A recap of the top covers of 2018
OW Staff Writer | 1/3/2019, 3:27 p.m.
Dr. Martin Luther King Jr.
By OW Staff
For the past half-century, scholars worldwide have attempted to establish a motive for the assassination of Dr. Martin Luther King Jr. Shortly before his death, the United States government was heavily involved with silencing the Civil Rights Movement while simultaneously seeking victory in Vietnam and in the Cold War against the Soviet Union and Red China.
With King speaking out against the Vietnam War prior to the Tet Offensive (late January 1968) and in proposing the Poor People’s March on Washington, D.C., these scholars have suggested that these actions may have prompted his death. The possibilities that made Dr. King an “enemy” included his growing resistance to the Vietnam War, pursuit by the KGB as well as the FBI, especially in lieu of J. Edgar Hoover’s obsession with Dr. King’s power.
Net neutrality and the future of the free internet
By J.D. Williams ow contributor
California state lawmakers are preparing for another fight with the Trump administration, in an effort to reinstate federal net neutrality rules that they say are crucial to a fair, open and free internet.
Net neutrality is the principle that Internet service providers (ISPs) must treat all data on the Internet the same, and not discriminate or charge differently by user, content, website, platform, application, type of attached equipment or method of communication. For instance, under these principles, Internet service providers are unable to intentionally block, slow down or charge money for specific websites and online content. The term was coined by Columbia University media law professor Tim Wu in 2003.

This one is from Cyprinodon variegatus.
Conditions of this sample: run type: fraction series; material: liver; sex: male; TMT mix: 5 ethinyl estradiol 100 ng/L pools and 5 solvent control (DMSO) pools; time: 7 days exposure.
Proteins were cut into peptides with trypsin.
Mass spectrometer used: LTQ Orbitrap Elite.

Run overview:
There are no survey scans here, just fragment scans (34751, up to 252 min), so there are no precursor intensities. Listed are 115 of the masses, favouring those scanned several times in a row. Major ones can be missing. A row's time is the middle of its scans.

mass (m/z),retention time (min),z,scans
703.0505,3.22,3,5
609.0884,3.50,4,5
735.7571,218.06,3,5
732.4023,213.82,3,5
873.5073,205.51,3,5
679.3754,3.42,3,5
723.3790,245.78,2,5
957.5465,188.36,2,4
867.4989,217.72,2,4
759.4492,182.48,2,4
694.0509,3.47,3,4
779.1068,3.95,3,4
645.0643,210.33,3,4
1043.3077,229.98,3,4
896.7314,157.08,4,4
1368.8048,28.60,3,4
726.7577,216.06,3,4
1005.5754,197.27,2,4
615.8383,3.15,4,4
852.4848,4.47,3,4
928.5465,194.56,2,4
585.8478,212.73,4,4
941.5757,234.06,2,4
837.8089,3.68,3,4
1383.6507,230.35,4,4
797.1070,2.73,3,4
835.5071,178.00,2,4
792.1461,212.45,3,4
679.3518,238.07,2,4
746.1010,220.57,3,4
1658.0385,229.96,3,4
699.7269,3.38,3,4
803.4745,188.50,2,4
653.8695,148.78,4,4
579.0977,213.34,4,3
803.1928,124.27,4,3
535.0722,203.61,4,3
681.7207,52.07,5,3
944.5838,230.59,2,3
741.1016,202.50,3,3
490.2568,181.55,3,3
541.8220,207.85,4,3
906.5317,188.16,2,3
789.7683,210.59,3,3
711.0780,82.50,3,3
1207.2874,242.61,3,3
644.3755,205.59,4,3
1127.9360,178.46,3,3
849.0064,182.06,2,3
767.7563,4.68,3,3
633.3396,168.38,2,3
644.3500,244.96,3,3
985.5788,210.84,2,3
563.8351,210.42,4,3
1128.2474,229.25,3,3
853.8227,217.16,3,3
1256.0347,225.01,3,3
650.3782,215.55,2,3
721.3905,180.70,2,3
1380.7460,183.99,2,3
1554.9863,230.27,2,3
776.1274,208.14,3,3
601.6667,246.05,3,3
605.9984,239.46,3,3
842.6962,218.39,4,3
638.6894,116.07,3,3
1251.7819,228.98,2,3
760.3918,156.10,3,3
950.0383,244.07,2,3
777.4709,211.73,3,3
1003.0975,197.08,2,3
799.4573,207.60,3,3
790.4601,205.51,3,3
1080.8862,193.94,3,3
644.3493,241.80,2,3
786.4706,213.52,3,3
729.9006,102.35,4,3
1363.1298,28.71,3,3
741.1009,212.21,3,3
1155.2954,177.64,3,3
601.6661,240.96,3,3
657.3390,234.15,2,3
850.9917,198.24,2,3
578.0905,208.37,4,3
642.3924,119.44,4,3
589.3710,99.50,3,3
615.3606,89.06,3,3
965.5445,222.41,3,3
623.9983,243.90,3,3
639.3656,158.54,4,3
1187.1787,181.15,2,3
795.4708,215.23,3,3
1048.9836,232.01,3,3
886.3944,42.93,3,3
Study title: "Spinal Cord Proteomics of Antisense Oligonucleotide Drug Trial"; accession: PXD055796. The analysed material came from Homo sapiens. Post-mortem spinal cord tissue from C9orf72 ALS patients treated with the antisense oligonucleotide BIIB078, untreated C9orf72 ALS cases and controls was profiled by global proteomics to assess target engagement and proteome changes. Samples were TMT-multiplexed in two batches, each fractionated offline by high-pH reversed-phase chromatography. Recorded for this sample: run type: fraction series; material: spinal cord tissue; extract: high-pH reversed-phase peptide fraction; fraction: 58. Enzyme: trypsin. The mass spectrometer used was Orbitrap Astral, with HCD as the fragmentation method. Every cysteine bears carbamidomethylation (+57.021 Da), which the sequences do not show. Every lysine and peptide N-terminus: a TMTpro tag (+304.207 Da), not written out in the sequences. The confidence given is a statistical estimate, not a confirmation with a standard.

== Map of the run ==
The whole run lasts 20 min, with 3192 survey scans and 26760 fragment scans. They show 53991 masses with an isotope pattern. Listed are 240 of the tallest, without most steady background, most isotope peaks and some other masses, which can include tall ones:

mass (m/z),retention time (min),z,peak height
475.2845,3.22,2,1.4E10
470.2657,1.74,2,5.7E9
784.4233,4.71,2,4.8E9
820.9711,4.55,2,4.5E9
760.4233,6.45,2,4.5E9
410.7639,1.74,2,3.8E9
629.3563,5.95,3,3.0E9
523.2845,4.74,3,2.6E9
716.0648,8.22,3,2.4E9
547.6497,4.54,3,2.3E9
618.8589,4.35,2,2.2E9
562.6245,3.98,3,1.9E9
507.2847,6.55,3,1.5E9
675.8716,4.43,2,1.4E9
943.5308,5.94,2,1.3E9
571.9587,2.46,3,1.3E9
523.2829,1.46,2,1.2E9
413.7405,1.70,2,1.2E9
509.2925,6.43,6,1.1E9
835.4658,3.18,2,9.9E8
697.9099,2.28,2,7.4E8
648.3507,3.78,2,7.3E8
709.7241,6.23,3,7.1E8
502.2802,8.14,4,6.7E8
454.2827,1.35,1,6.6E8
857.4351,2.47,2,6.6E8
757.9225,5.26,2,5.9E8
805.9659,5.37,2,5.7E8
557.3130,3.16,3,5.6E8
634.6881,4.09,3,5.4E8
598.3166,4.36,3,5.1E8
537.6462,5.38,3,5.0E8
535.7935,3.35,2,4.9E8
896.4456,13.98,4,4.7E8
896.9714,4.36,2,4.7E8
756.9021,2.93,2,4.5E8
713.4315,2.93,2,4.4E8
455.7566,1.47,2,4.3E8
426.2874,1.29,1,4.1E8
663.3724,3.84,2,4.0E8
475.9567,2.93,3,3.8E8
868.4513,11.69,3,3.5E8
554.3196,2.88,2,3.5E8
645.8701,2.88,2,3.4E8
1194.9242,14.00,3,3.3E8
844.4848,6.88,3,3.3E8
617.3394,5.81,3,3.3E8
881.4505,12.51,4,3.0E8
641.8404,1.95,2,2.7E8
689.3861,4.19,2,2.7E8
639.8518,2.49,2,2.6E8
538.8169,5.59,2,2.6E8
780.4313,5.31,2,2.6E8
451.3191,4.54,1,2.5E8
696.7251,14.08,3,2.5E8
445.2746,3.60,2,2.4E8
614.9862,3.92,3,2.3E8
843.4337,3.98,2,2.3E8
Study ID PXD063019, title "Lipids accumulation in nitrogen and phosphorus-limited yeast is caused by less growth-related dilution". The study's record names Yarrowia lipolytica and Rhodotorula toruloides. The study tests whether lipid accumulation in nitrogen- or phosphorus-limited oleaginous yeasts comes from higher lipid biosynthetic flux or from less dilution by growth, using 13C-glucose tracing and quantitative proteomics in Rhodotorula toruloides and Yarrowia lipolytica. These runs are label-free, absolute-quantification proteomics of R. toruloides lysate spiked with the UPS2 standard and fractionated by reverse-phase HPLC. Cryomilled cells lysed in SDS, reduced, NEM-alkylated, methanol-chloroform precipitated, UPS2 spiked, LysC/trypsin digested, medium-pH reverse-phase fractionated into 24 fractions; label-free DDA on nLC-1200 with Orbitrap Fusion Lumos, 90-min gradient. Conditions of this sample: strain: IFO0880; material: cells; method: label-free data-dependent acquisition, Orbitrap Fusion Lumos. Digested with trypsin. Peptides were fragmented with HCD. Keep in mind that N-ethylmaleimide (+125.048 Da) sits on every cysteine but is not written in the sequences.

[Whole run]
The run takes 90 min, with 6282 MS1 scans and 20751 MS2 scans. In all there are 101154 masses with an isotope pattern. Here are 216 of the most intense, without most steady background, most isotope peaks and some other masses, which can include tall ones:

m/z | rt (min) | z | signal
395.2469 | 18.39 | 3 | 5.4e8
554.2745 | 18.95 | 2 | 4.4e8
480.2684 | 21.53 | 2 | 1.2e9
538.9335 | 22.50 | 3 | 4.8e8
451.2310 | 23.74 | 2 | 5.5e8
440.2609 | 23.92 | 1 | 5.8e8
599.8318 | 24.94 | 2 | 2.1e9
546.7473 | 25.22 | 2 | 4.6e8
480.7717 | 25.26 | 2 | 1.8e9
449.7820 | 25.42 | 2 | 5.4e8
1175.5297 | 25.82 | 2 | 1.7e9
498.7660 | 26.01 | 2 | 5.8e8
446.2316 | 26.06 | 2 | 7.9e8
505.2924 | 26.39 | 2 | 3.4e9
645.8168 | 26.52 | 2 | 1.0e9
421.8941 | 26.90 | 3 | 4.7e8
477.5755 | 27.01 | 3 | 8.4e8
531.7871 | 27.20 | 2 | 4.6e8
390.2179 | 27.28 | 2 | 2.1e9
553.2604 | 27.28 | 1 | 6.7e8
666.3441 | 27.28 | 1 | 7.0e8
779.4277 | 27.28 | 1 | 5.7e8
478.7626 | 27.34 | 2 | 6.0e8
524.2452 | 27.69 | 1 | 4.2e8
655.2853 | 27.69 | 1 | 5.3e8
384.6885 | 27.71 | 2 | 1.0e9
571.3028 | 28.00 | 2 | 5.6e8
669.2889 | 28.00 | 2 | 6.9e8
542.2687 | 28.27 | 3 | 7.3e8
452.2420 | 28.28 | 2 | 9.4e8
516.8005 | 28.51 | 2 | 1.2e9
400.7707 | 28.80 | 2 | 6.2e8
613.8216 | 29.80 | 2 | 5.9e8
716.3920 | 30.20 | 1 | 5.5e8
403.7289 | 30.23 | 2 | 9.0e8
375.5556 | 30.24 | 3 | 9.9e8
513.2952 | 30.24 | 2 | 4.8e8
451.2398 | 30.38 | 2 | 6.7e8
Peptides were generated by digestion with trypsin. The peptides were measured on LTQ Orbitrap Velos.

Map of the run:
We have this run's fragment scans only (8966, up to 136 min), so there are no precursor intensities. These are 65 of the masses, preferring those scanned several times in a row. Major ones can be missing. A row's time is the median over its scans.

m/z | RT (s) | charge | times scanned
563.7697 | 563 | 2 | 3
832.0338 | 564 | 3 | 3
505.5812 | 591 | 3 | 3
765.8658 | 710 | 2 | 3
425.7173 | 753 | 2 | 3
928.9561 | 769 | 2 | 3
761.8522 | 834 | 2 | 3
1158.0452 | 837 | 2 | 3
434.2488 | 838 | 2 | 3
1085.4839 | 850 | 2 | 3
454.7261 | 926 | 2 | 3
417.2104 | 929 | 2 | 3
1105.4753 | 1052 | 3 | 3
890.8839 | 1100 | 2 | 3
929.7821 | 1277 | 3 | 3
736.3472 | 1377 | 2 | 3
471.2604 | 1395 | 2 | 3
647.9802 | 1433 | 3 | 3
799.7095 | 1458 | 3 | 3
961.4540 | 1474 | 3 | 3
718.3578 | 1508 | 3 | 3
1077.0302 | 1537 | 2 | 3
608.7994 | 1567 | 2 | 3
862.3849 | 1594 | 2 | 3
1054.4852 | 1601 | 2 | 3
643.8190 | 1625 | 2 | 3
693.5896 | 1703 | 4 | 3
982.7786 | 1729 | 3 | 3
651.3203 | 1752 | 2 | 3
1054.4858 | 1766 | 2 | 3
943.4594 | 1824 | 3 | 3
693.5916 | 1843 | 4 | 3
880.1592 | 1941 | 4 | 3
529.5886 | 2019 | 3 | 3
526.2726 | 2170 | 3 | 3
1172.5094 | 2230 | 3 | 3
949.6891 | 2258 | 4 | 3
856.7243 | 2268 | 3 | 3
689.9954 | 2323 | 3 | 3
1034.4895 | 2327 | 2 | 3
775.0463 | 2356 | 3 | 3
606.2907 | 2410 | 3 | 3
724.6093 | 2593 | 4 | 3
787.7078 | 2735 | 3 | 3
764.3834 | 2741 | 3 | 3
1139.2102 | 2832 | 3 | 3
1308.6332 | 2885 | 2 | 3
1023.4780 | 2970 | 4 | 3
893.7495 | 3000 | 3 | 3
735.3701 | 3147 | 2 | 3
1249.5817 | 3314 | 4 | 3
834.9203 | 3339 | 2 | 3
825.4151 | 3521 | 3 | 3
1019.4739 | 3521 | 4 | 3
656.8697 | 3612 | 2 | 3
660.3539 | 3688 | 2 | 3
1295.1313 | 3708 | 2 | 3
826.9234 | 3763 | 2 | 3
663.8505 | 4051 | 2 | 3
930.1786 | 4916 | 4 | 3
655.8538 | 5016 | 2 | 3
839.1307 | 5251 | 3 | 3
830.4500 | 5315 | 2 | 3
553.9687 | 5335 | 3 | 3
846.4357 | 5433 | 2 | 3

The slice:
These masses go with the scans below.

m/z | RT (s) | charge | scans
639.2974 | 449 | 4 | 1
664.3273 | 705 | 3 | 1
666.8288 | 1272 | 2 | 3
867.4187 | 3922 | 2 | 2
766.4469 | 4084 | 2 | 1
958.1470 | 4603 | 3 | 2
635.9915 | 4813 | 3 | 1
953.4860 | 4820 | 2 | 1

Senate President Pro Tem Kevin De León (D-Los Angeles) has introduced legislation that would task the California Public Utilities Commission with establishing new regulations, making it unlawful for broadband companies to block or limit access to Internet services in California. This approach would be enforced by the attorney general. State Sen. Scott Wiener (D-San Francisco) is working with a coalition of lawmakers and tech advocates to create their own new set of net neutrality rules. The two legislators have agreed to work together even though their favored approaches to the problem are different. Regardless of the avenue, the end goal is to reinstate Internet freedom in the state of California. Whichever approach is adopted on the state level, legislators will still have a mountain to climb in the effort to change back federal regulations to a more favorable position.
The net neutrality rules, put in place under President Barack Obama in February 2015, barred broadband and wireless companies such AT&T Inc., Charter Communications Inc. and Verizon Communications from selling faster delivery of some data, slowing speeds for certain video streams and other content, and discriminating against legal material online.
The Federal Communications Commission, led by then-Chairman Tom Wheeler, voted in December to roll those rules back, with Republicans calling for an end to the utility-like oversight of Internet service providers,
Detractors of net neutrality claim the policy inhibited providers’ growth and innovation, while supporters believe it ensures free and open communication online.